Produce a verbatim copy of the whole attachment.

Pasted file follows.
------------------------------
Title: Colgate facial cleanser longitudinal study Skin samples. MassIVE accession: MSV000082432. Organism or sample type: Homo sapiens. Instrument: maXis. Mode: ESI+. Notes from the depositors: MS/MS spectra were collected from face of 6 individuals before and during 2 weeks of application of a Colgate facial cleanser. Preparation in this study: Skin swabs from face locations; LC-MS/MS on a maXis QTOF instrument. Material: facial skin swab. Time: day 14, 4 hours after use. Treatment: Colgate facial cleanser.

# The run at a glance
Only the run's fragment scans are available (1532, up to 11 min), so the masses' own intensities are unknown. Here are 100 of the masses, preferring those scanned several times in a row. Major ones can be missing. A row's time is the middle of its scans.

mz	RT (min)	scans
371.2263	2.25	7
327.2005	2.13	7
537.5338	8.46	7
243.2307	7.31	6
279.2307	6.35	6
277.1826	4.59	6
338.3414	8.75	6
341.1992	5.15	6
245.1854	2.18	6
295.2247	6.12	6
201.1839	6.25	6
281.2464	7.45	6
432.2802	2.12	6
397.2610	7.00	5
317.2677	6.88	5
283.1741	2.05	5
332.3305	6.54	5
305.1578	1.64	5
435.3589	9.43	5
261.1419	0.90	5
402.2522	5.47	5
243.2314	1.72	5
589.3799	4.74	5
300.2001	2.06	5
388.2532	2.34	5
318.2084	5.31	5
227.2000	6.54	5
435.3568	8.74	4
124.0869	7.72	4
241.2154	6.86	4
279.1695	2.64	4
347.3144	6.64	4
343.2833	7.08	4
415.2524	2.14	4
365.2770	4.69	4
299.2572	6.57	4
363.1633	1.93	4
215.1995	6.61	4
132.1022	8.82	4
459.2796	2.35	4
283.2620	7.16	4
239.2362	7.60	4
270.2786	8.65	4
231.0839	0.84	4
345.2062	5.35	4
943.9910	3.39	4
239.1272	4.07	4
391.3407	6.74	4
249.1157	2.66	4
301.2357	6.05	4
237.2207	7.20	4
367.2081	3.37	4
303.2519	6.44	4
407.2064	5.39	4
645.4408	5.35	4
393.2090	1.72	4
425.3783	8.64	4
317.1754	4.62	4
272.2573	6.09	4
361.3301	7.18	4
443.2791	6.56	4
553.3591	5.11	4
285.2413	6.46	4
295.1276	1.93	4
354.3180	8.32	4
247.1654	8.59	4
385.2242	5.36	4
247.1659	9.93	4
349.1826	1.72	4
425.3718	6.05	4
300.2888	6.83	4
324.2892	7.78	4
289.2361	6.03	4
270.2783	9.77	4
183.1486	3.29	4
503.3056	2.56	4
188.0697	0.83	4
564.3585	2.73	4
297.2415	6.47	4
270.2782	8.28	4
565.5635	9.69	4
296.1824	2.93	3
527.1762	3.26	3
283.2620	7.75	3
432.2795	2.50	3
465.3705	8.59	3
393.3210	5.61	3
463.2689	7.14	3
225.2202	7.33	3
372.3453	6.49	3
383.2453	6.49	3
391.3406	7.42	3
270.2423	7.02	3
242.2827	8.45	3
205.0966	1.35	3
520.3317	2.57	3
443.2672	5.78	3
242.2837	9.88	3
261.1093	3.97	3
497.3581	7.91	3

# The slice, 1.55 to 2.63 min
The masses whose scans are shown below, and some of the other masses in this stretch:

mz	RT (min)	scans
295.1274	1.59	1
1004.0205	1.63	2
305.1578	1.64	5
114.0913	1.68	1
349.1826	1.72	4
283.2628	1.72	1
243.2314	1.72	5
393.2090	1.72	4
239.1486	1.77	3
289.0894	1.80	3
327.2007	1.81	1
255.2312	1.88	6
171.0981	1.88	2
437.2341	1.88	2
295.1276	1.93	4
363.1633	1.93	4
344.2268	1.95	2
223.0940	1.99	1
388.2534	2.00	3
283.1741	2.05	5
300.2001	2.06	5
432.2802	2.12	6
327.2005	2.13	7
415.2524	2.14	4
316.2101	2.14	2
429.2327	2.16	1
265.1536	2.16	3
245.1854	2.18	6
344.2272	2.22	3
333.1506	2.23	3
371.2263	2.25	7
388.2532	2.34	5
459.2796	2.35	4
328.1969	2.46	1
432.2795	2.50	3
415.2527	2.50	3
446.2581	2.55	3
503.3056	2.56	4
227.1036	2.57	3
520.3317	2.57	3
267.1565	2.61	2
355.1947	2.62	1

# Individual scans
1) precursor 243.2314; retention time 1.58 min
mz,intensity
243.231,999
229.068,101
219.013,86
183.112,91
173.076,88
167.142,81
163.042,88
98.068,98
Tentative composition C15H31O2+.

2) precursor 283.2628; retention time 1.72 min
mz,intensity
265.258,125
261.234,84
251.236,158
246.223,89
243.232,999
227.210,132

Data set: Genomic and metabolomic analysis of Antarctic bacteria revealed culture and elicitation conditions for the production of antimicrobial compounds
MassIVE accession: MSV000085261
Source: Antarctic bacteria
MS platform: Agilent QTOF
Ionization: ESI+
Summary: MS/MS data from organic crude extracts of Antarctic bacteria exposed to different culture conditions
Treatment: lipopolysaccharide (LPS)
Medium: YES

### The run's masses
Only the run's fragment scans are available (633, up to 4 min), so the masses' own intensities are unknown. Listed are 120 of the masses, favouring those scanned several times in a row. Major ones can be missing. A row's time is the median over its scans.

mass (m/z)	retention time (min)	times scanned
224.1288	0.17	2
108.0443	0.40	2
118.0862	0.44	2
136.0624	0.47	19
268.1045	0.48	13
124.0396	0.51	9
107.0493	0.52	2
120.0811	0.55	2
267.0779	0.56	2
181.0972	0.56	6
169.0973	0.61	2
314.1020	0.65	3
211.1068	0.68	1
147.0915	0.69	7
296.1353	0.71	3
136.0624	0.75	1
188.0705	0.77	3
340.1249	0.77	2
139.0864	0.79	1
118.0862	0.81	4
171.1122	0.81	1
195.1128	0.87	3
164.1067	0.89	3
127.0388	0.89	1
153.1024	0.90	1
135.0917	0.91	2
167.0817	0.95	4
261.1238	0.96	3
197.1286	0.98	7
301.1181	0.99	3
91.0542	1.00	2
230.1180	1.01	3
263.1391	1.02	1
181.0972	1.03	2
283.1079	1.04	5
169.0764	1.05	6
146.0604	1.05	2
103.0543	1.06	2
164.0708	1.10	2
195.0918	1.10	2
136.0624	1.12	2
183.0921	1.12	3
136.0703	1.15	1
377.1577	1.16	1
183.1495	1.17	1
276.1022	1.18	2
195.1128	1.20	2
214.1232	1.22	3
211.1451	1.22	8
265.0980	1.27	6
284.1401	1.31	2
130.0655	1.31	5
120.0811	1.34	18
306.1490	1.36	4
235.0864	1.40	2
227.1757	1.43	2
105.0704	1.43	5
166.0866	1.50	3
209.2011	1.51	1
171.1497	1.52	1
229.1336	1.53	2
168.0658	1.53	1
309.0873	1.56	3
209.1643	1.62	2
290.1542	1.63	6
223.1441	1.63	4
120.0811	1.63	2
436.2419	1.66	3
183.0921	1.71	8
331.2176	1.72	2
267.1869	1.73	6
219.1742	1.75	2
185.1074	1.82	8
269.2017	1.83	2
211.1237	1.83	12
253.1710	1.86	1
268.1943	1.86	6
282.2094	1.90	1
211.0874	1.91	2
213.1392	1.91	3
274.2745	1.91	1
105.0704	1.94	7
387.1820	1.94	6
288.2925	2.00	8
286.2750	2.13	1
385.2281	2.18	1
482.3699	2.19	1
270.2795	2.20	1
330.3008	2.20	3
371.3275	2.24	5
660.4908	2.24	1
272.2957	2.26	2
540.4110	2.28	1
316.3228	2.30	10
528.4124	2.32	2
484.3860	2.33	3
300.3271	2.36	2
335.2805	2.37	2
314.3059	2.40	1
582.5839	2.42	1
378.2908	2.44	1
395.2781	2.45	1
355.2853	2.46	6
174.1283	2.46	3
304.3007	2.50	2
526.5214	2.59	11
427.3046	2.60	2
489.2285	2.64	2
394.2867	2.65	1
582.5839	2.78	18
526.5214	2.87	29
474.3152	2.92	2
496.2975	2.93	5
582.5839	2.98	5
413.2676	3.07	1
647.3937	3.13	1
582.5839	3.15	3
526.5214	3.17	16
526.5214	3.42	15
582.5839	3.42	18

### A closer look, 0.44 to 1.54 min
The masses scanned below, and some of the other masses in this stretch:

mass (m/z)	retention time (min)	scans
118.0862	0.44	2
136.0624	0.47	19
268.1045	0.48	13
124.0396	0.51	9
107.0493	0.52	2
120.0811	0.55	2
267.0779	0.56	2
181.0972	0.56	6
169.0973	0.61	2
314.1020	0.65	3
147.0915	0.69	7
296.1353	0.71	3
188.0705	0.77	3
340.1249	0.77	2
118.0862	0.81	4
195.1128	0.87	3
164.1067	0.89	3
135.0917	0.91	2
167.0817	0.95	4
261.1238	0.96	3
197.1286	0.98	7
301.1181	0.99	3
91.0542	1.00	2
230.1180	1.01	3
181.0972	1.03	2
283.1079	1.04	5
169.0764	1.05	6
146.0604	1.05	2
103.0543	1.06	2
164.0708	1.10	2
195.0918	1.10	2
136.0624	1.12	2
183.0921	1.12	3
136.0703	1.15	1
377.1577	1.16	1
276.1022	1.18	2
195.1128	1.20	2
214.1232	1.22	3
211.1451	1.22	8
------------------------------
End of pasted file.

Title: Colgate facial cleanser longitudinal study Skin samples. MassIVE accession: MSV000082432. Organism or sample type: Homo sapiens. Instrument: maXis. Mode: ESI+. Notes from the depositors: MS/MS spectra were collected from face of 6 individuals before and during 2 weeks of application of a Colgate facial cleanser. Preparation in this study: Skin swabs from face locations; LC-MS/MS on a maXis QTOF instrument. Material: facial skin swab. Time: day 14, 4 hours after use. Treatment: Colgate facial cleanser.

# The run at a glance
Only the run's fragment scans are available (1532, up to 11 min), so the masses' own intensities are unknown. Here are 100 of the masses, preferring those scanned several times in a row. Major ones can be missing. A row's time is the middle of its scans.

mz	RT (min)	scans
371.2263	2.25	7
327.2005	2.13	7
537.5338	8.46	7
243.2307	7.31	6
279.2307	6.35	6
277.1826	4.59	6
338.3414	8.75	6
341.1992	5.15	6
245.1854	2.18	6
295.2247	6.12	6
201.1839	6.25	6
281.2464	7.45	6
432.2802	2.12	6
397.2610	7.00	5
317.2677	6.88	5
283.1741	2.05	5
332.3305	6.54	5
305.1578	1.64	5
435.3589	9.43	5
261.1419	0.90	5
402.2522	5.47	5
243.2314	1.72	5
589.3799	4.74	5
300.2001	2.06	5
388.2532	2.34	5
318.2084	5.31	5
227.2000	6.54	5
435.3568	8.74	4
124.0869	7.72	4
241.2154	6.86	4
279.1695	2.64	4
347.3144	6.64	4
343.2833	7.08	4
415.2524	2.14	4
365.2770	4.69	4
299.2572	6.57	4
363.1633	1.93	4
215.1995	6.61	4
132.1022	8.82	4
459.2796	2.35	4
283.2620	7.16	4
239.2362	7.60	4
270.2786	8.65	4
231.0839	0.84	4
345.2062	5.35	4
943.9910	3.39	4
239.1272	4.07	4
391.3407	6.74	4
249.1157	2.66	4
301.2357	6.05	4
237.2207	7.20	4
367.2081	3.37	4
303.2519	6.44	4
407.2064	5.39	4
645.4408	5.35	4
393.2090	1.72	4
425.3783	8.64	4
317.1754	4.62	4
272.2573	6.09	4
361.3301	7.18	4
443.2791	6.56	4
553.3591	5.11	4
285.2413	6.46	4
295.1276	1.93	4
354.3180	8.32	4
247.1654	8.59	4
385.2242	5.36	4
247.1659	9.93	4
349.1826	1.72	4
425.3718	6.05	4
300.2888	6.83	4
324.2892	7.78	4
289.2361	6.03	4
270.2783	9.77	4
183.1486	3.29	4
503.3056	2.56	4
188.0697	0.83	4
564.3585	2.73	4
297.2415	6.47	4
270.2782	8.28	4
565.5635	9.69	4
296.1824	2.93	3
527.1762	3.26	3
283.2620	7.75	3
432.2795	2.50	3
465.3705	8.59	3
393.3210	5.61	3
463.2689	7.14	3
225.2202	7.33	3
372.3453	6.49	3
383.2453	6.49	3
391.3406	7.42	3
270.2423	7.02	3
242.2827	8.45	3
205.0966	1.35	3
520.3317	2.57	3
443.2672	5.78	3
242.2837	9.88	3
261.1093	3.97	3
497.3581	7.91	3

# The slice, 1.55 to 2.63 min
The masses whose scans are shown below, and some of the other masses in this stretch:

mz	RT (min)	scans
295.1274	1.59	1
1004.0205	1.63	2
305.1578	1.64	5
114.0913	1.68	1
349.1826	1.72	4
283.2628	1.72	1
243.2314	1.72	5
393.2090	1.72	4
239.1486	1.77	3
289.0894	1.80	3
327.2007	1.81	1
255.2312	1.88	6
171.0981	1.88	2
437.2341	1.88	2
295.1276	1.93	4
363.1633	1.93	4
344.2268	1.95	2
223.0940	1.99	1
388.2534	2.00	3
283.1741	2.05	5
300.2001	2.06	5
432.2802	2.12	6
327.2005	2.13	7
415.2524	2.14	4
316.2101	2.14	2
429.2327	2.16	1
265.1536	2.16	3
245.1854	2.18	6
344.2272	2.22	3
333.1506	2.23	3
371.2263	2.25	7
388.2532	2.34	5
459.2796	2.35	4
328.1969	2.46	1
432.2795	2.50	3
415.2527	2.50	3
446.2581	2.55	3
503.3056	2.56	4
227.1036	2.57	3
520.3317	2.57	3
267.1565	2.61	2
355.1947	2.62	1

# Individual scans
1) precursor 243.2314; retention time 1.58 min
mz,intensity
243.231,999
229.068,101
219.013,86
183.112,91
173.076,88
167.142,81
163.042,88
98.068,98
Tentative composition C15H31O2+.

2) precursor 283.2628; retention time 1.72 min
mz,intensity
265.258,125
261.234,84
251.236,158
246.223,89
243.232,999
227.210,132

Data set: Genomic and metabolomic analysis of Antarctic bacteria revealed culture and elicitation conditions for the production of antimicrobial compounds
MassIVE accession: MSV000085261
Source: Antarctic bacteria
MS platform: Agilent QTOF
Ionization: ESI+
Summary: MS/MS data from organic crude extracts of Antarctic bacteria exposed to different culture conditions
Treatment: lipopolysaccharide (LPS)
Medium: YES

### The run's masses
Only the run's fragment scans are available (633, up to 4 min), so the masses' own intensities are unknown. Listed are 120 of the masses, favouring those scanned several times in a row. Major ones can be missing. A row's time is the median over its scans.

mass (m/z)	retention time (min)	times scanned
224.1288	0.17	2
108.0443	0.40	2
118.0862	0.44	2
136.0624	0.47	19
268.1045	0.48	13
124.0396	0.51	9
107.0493	0.52	2
120.0811	0.55	2
267.0779	0.56	2
181.0972	0.56	6
169.0973	0.61	2
314.1020	0.65	3
211.1068	0.68	1
147.0915	0.69	7
296.1353	0.71	3
136.0624	0.75	1
188.0705	0.77	3
340.1249	0.77	2
139.0864	0.79	1
118.0862	0.81	4
171.1122	0.81	1
195.1128	0.87	3
164.1067	0.89	3
127.0388	0.89	1
153.1024	0.90	1
135.0917	0.91	2
167.0817	0.95	4
261.1238	0.96	3
197.1286	0.98	7
301.1181	0.99	3
91.0542	1.00	2
230.1180	1.01	3
263.1391	1.02	1
181.0972	1.03	2
283.1079	1.04	5
169.0764	1.05	6
146.0604	1.05	2
103.0543	1.06	2
164.0708	1.10	2
195.0918	1.10	2
136.0624	1.12	2
183.0921	1.12	3
136.0703	1.15	1
377.1577	1.16	1
183.1495	1.17	1
276.1022	1.18	2
195.1128	1.20	2
214.1232	1.22	3
211.1451	1.22	8
265.0980	1.27	6
284.1401	1.31	2
130.0655	1.31	5
120.0811	1.34	18
306.1490	1.36	4
235.0864	1.40	2
227.1757	1.43	2
105.0704	1.43	5
166.0866	1.50	3
209.2011	1.51	1
171.1497	1.52	1
229.1336	1.53	2
168.0658	1.53	1
309.0873	1.56	3
209.1643	1.62	2
290.1542	1.63	6
223.1441	1.63	4
120.0811	1.63	2
436.2419	1.66	3
183.0921	1.71	8
331.2176	1.72	2
267.1869	1.73	6
219.1742	1.75	2
185.1074	1.82	8
269.2017	1.83	2
211.1237	1.83	12
253.1710	1.86	1
268.1943	1.86	6
282.2094	1.90	1
211.0874	1.91	2
213.1392	1.91	3
274.2745	1.91	1
105.0704	1.94	7
387.1820	1.94	6
288.2925	2.00	8
286.2750	2.13	1
385.2281	2.18	1
482.3699	2.19	1
270.2795	2.20	1
330.3008	2.20	3
371.3275	2.24	5
660.4908	2.24	1
272.2957	2.26	2
540.4110	2.28	1
316.3228	2.30	10
528.4124	2.32	2
484.3860	2.33	3
300.3271	2.36	2
335.2805	2.37	2
314.3059	2.40	1
582.5839	2.42	1
378.2908	2.44	1
395.2781	2.45	1
355.2853	2.46	6
174.1283	2.46	3
304.3007	2.50	2
526.5214	2.59	11
427.3046	2.60	2
489.2285	2.64	2
394.2867	2.65	1
582.5839	2.78	18
526.5214	2.87	29
474.3152	2.92	2
496.2975	2.93	5
582.5839	2.98	5
413.2676	3.07	1
647.3937	3.13	1
582.5839	3.15	3
526.5214	3.17	16
526.5214	3.42	15
582.5839	3.42	18

### A closer look, 0.44 to 1.54 min
The masses scanned below, and some of the other masses in this stretch:

mass (m/z)	retention time (min)	scans
118.0862	0.44	2
136.0624	0.47	19
268.1045	0.48	13
124.0396	0.51	9
107.0493	0.52	2
120.0811	0.55	2
267.0779	0.56	2
181.0972	0.56	6
169.0973	0.61	2
314.1020	0.65	3
147.0915	0.69	7
296.1353	0.71	3
188.0705	0.77	3
340.1249	0.77	2
118.0862	0.81	4
195.1128	0.87	3
164.1067	0.89	3
135.0917	0.91	2
167.0817	0.95	4
261.1238	0.96	3
197.1286	0.98	7
301.1181	0.99	3
91.0542	1.00	2
230.1180	1.01	3
181.0972	1.03	2
283.1079	1.04	5
169.0764	1.05	6
146.0604	1.05	2
103.0543	1.06	2
164.0708	1.10	2
195.0918	1.10	2
136.0624	1.12	2
183.0921	1.12	3
136.0703	1.15	1
377.1577	1.16	1
276.1022	1.18	2
195.1128	1.20	2
214.1232	1.22	3
211.1451	1.22	8